Van Aert secures Laporte’s loyalty with Classics gift

by Jeremy Whittle

Words by Jeremy Whittle | Photo by

Wout van Aert’s decision to allow Christophe Laporte to win Gent-Wevelgem may have brought disapproval from Eddy Merckx, but it will almost certainly guarantee the Frenchman’s support when the time comes

They call them ‘gifts’. The one-day races, the stage wins, the classification jerseys, handed on a plate to other riders — usually teammates — usually from a position of superiority, although not always. But these gestures all mean the same thing: “You owe me and one day I will call on you to collect.”

Wout van Aert did it last Sunday, ceding victory in Gent-Wevelgem to Jumbo-Visma teammate Christophe Laporte. Of the pair, there’s no doubt that Van Aert is the bigger name and, given his track record, the greater talent. He now has Laporte’s unerring loyalty and will be able to rely on the Frenchman for the rest of their time racing together.

The most manipulative rider of all, Lance Armstrong, also tried to use ‘gifting’ as a way of ‘squashing beef’ — or ending bad feeling — with rivals

Van Aert is hardly the first to have stepped back into the shadows and let a lesser known teammate enjoy centre stage. Even bitter rivals have done it, with both Greg LeMond and Lance Armstrong offering prestigious Tour de France stage wins to their most dangerous rivals — Bernard Hinault and Marco Pantani, respectively — in the hope of placating them. On both occasions, it backfired.

LeMond, keen to paper over the cracks in his relationship with ageing mentor and team captain Hinault, offered him the stage win on Alpe d’Huez during the bitter rivalry that characterised the 1986 Tour. As the pair neared the finish line, hatchet apparently buried, they embraced and Kathy LeMond told commentators: “It’s good to see they’re still good friends..”

It’s become a well-worn story, told beautifully in the late Richard Moore’s Slaying The Badger. On the anniversary of Moore’s death, it’s worth revisiting…

In a makeshift studio at the summit of Alpe d’Huez, the yellow-jerseyed LeMond sits beside a relaxed-looking Hinault, who, with a white towel wrapped around his neck, slumps in his chair, sipping from a bottle of beer. Above the crowd’s chants of “Hin-ault, Hin-ault,” the interviewer asks Hinault about the day’s stage. “I thought Greg learned a lot again today,” he says, between glugs of beer. “I only hope the strongest man wins this Tour.”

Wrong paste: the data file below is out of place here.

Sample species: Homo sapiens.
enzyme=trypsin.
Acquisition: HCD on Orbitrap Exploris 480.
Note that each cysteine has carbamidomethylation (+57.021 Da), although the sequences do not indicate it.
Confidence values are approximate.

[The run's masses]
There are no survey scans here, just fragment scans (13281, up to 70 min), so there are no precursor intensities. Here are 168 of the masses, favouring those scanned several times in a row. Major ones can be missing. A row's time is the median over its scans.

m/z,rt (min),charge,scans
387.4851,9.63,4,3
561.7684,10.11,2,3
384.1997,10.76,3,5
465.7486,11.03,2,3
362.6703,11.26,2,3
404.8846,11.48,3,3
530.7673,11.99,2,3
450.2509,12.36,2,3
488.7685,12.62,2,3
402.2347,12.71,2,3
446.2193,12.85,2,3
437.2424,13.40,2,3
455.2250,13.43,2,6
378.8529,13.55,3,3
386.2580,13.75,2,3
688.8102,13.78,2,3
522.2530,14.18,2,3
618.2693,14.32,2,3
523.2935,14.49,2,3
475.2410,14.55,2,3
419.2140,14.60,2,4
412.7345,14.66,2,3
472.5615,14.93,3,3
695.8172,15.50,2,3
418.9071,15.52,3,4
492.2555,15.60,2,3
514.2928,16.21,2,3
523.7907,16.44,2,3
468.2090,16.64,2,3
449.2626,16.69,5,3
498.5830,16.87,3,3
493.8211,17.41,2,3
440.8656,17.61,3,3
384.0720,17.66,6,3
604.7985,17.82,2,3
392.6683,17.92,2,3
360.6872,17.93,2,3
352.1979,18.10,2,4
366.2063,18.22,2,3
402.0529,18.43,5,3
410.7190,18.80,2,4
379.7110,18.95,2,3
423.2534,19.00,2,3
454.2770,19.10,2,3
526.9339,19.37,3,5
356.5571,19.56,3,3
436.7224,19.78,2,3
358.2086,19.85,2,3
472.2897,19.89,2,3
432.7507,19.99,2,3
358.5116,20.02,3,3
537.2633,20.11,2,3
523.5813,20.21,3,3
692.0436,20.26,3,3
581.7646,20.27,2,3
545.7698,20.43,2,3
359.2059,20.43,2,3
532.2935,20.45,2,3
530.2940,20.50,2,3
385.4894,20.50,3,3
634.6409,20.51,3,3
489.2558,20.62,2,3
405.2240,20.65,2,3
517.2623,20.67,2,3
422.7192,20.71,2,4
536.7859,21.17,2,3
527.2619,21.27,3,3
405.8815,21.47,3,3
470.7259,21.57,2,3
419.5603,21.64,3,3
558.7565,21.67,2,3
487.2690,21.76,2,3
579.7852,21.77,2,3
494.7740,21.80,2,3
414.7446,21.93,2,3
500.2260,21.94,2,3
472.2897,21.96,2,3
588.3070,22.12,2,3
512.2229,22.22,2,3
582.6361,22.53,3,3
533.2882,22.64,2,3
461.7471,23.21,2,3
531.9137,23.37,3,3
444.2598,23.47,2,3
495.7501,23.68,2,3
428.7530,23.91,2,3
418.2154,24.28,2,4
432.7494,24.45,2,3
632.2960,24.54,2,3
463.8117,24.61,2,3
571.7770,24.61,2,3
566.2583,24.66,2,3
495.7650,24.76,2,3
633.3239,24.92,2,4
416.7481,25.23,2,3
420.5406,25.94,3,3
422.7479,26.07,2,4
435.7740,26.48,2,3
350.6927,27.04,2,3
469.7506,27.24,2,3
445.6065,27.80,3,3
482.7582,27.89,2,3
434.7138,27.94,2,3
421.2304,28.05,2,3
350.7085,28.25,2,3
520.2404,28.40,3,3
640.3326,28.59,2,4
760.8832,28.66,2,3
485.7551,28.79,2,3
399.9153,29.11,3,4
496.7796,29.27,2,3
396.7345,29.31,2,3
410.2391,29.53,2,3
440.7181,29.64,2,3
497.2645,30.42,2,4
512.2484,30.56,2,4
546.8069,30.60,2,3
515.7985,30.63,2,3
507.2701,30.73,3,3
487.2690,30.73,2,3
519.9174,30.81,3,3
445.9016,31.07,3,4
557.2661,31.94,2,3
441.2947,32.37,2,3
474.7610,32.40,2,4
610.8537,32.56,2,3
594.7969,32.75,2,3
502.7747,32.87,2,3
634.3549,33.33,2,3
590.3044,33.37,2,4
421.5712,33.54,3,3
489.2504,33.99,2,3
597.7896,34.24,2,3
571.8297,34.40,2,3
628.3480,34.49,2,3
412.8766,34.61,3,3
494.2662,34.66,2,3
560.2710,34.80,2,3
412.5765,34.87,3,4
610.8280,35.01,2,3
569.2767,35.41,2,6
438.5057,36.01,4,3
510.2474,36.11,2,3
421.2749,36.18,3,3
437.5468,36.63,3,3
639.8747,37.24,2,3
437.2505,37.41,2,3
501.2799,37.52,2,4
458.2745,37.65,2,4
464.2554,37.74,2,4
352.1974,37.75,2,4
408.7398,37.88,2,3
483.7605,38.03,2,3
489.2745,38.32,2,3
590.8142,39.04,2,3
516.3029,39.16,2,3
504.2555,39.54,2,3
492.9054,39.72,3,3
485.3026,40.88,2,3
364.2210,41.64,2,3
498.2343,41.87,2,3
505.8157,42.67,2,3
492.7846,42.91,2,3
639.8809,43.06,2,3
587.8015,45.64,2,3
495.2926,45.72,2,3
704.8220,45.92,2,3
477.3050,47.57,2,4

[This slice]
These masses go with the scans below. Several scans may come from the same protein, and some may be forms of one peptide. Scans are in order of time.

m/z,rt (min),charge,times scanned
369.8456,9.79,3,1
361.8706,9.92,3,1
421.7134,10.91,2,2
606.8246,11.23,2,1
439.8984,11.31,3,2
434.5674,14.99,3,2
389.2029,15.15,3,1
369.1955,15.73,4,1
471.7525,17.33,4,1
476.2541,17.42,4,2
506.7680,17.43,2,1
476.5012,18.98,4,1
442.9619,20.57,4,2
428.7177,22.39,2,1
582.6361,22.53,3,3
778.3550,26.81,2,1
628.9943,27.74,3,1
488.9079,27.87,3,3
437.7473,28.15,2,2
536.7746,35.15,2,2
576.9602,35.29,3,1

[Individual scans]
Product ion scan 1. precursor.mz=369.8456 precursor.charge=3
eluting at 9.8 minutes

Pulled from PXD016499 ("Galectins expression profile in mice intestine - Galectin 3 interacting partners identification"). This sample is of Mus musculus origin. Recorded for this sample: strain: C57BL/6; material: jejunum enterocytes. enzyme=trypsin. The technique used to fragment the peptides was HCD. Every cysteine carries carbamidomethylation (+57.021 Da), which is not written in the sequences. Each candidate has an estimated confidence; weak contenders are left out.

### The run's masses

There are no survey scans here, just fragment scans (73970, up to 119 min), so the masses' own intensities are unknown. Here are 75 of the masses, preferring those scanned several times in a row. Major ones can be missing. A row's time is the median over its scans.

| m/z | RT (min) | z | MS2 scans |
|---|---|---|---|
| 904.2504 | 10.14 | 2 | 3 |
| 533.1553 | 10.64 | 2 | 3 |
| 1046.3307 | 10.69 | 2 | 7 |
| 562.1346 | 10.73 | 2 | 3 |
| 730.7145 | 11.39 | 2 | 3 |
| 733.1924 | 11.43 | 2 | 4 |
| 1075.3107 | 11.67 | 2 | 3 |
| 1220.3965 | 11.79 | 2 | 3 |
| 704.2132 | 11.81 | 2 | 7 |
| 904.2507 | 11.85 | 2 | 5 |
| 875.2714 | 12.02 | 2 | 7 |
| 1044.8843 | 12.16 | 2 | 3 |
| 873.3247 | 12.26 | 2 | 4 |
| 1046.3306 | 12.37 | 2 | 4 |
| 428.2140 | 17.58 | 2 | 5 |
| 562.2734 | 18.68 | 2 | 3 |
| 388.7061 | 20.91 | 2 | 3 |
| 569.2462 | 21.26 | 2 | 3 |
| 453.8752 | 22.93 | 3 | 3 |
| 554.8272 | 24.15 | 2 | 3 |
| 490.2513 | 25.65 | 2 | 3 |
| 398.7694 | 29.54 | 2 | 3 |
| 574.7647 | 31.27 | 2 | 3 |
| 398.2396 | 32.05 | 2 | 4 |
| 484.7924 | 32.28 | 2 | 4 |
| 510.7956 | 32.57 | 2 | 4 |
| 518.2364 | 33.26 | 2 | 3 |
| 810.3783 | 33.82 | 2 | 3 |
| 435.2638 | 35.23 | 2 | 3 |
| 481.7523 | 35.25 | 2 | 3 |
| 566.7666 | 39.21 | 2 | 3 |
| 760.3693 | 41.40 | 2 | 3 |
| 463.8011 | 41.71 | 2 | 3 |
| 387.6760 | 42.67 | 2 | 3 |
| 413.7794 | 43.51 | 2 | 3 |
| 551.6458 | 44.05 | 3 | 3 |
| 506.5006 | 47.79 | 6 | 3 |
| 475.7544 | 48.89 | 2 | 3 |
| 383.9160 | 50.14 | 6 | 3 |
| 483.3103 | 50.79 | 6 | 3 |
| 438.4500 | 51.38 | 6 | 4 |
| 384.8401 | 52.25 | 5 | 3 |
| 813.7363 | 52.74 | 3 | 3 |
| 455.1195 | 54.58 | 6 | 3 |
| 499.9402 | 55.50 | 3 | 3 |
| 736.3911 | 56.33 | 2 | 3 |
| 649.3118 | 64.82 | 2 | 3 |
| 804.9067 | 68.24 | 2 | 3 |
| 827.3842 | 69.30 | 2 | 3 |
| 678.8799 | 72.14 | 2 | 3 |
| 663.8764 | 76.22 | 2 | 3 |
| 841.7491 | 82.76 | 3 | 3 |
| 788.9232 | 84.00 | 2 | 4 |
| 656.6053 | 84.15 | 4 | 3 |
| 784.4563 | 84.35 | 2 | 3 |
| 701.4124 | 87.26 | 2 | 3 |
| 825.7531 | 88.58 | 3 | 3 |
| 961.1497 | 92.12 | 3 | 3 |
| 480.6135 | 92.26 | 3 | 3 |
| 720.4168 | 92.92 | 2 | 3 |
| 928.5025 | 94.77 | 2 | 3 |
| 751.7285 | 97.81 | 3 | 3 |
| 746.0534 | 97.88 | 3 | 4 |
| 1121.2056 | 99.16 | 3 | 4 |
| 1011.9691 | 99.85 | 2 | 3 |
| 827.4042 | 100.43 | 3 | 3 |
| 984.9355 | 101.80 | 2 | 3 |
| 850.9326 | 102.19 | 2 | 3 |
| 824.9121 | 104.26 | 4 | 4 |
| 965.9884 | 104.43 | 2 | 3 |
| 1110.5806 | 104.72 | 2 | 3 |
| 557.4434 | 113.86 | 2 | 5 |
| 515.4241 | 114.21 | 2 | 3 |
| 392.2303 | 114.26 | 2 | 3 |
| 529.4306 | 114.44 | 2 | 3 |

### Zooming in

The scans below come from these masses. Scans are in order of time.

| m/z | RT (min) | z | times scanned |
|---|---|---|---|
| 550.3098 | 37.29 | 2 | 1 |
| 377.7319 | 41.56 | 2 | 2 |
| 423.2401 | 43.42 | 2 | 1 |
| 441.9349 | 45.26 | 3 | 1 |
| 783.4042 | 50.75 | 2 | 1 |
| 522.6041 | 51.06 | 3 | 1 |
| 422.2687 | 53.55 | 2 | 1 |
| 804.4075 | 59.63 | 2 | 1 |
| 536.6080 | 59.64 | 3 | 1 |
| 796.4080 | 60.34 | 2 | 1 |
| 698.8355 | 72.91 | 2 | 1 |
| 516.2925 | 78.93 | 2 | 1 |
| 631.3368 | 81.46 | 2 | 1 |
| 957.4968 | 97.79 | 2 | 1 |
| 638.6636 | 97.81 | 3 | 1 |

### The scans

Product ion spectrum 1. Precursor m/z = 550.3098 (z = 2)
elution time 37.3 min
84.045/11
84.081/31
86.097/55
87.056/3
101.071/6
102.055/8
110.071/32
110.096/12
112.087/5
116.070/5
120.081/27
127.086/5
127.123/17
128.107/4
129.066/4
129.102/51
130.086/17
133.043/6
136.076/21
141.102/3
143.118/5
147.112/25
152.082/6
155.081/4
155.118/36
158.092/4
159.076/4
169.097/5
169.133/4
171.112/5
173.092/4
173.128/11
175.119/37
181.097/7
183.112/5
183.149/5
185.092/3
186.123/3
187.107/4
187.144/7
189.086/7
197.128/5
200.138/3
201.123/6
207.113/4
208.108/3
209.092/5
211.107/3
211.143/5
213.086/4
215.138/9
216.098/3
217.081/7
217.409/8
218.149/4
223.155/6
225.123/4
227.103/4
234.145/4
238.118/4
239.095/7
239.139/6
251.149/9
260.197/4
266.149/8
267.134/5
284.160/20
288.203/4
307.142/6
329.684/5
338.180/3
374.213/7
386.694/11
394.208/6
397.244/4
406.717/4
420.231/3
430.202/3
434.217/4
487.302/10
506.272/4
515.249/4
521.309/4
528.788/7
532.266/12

“The Tour is not finished,” Hinault shrugs. “There could be a crash, many things can still happen. But if we have a war, it’ll be a fair war and the stronger one will win.”

Hinault is asked again: can he still catch LeMond? “I don’t know,” he says. “We’ll see.”

LeMond, meanwhile, shifts uncomfortably in his seat. And, in the description of Rolling Stone magazine, “he turns ashen.”

The most manipulative rider of all, Lance Armstrong, also tried to use ‘gifting’ as a way of ‘squashing beef’ — or ending bad feeling — with rivals. Sometimes he even tried it with his teammates.

In 2000, on the upper slopes of a windy Mont Ventoux, the American sought to placate the troubled Marco Pantani with a clumsy gesture that was both benevolent and patronising. I asked Armstrong about his mistaken attempt to befriend the Italian, for my own book, Ventoux.

“I said as best I could in Italian, “Tu vince, tu vince – meaning that he could have the stage, but that wasn’t what he heard. After everything that had happened to Pantani, I thought it would be a generous thing to do. But Eddy Merckx was right when he said it at the time — you never give away the Ventoux.'”

In fact, although he did take the stage win, Pantani took Armstrong’s gesture as an insult. “He wasn’t the kind of guy that wanted handouts or charity,” Armstrong said. An enraged Pantani set out to wreak havoc on the American, attacking on stage 16 to Morzine with 120 kilometres to race. The chase exhausted Armstrong and left him vulnerable on the dreaded Joux Plane climb, with Jan Ullrich taking back a minute and a half.

“I’ve given gifts in the Tour de France and very rarely has it come back to help me,” the American recalled later. He was of course referencing Pantani, but maybe also former teammate turned whistleblower Floyd Landis, who he had once, apocryphally, told to “ride like ya stole something” when encouraging him to take a stage win. It turned out Landis knew exactly what Armstrong meant.

While Van Aert and Laporte were maintaining their ‘Brothers in Arms’ act on rainy finish line in Belgium, much further south, in sunny Spain, rivals Remco Evenepoel and Van Aert’s teammate Primož Roglič embraced in Montjuïc after a spectacular week of sparring in the Tour of Catalunya. Both had reason to feel they had made their point: Roglič had led throughout and won the race overall, while Evenepoel finished second and took two stage wins.

The pair were head and shoulders above their rivals, at times riding what seemed almost a private event. On the stages that Evenepoel won, Roglič finished second, looking down at his computer, disinterestedly, as the Belgian raised him arms in triumph. Could Roglič have won even one of those stages? Or contested them a little more closely? It seemed to some in the media, watching on, that that was possible. We will never know, but if he could have, he was wise to make it look like he was trying to.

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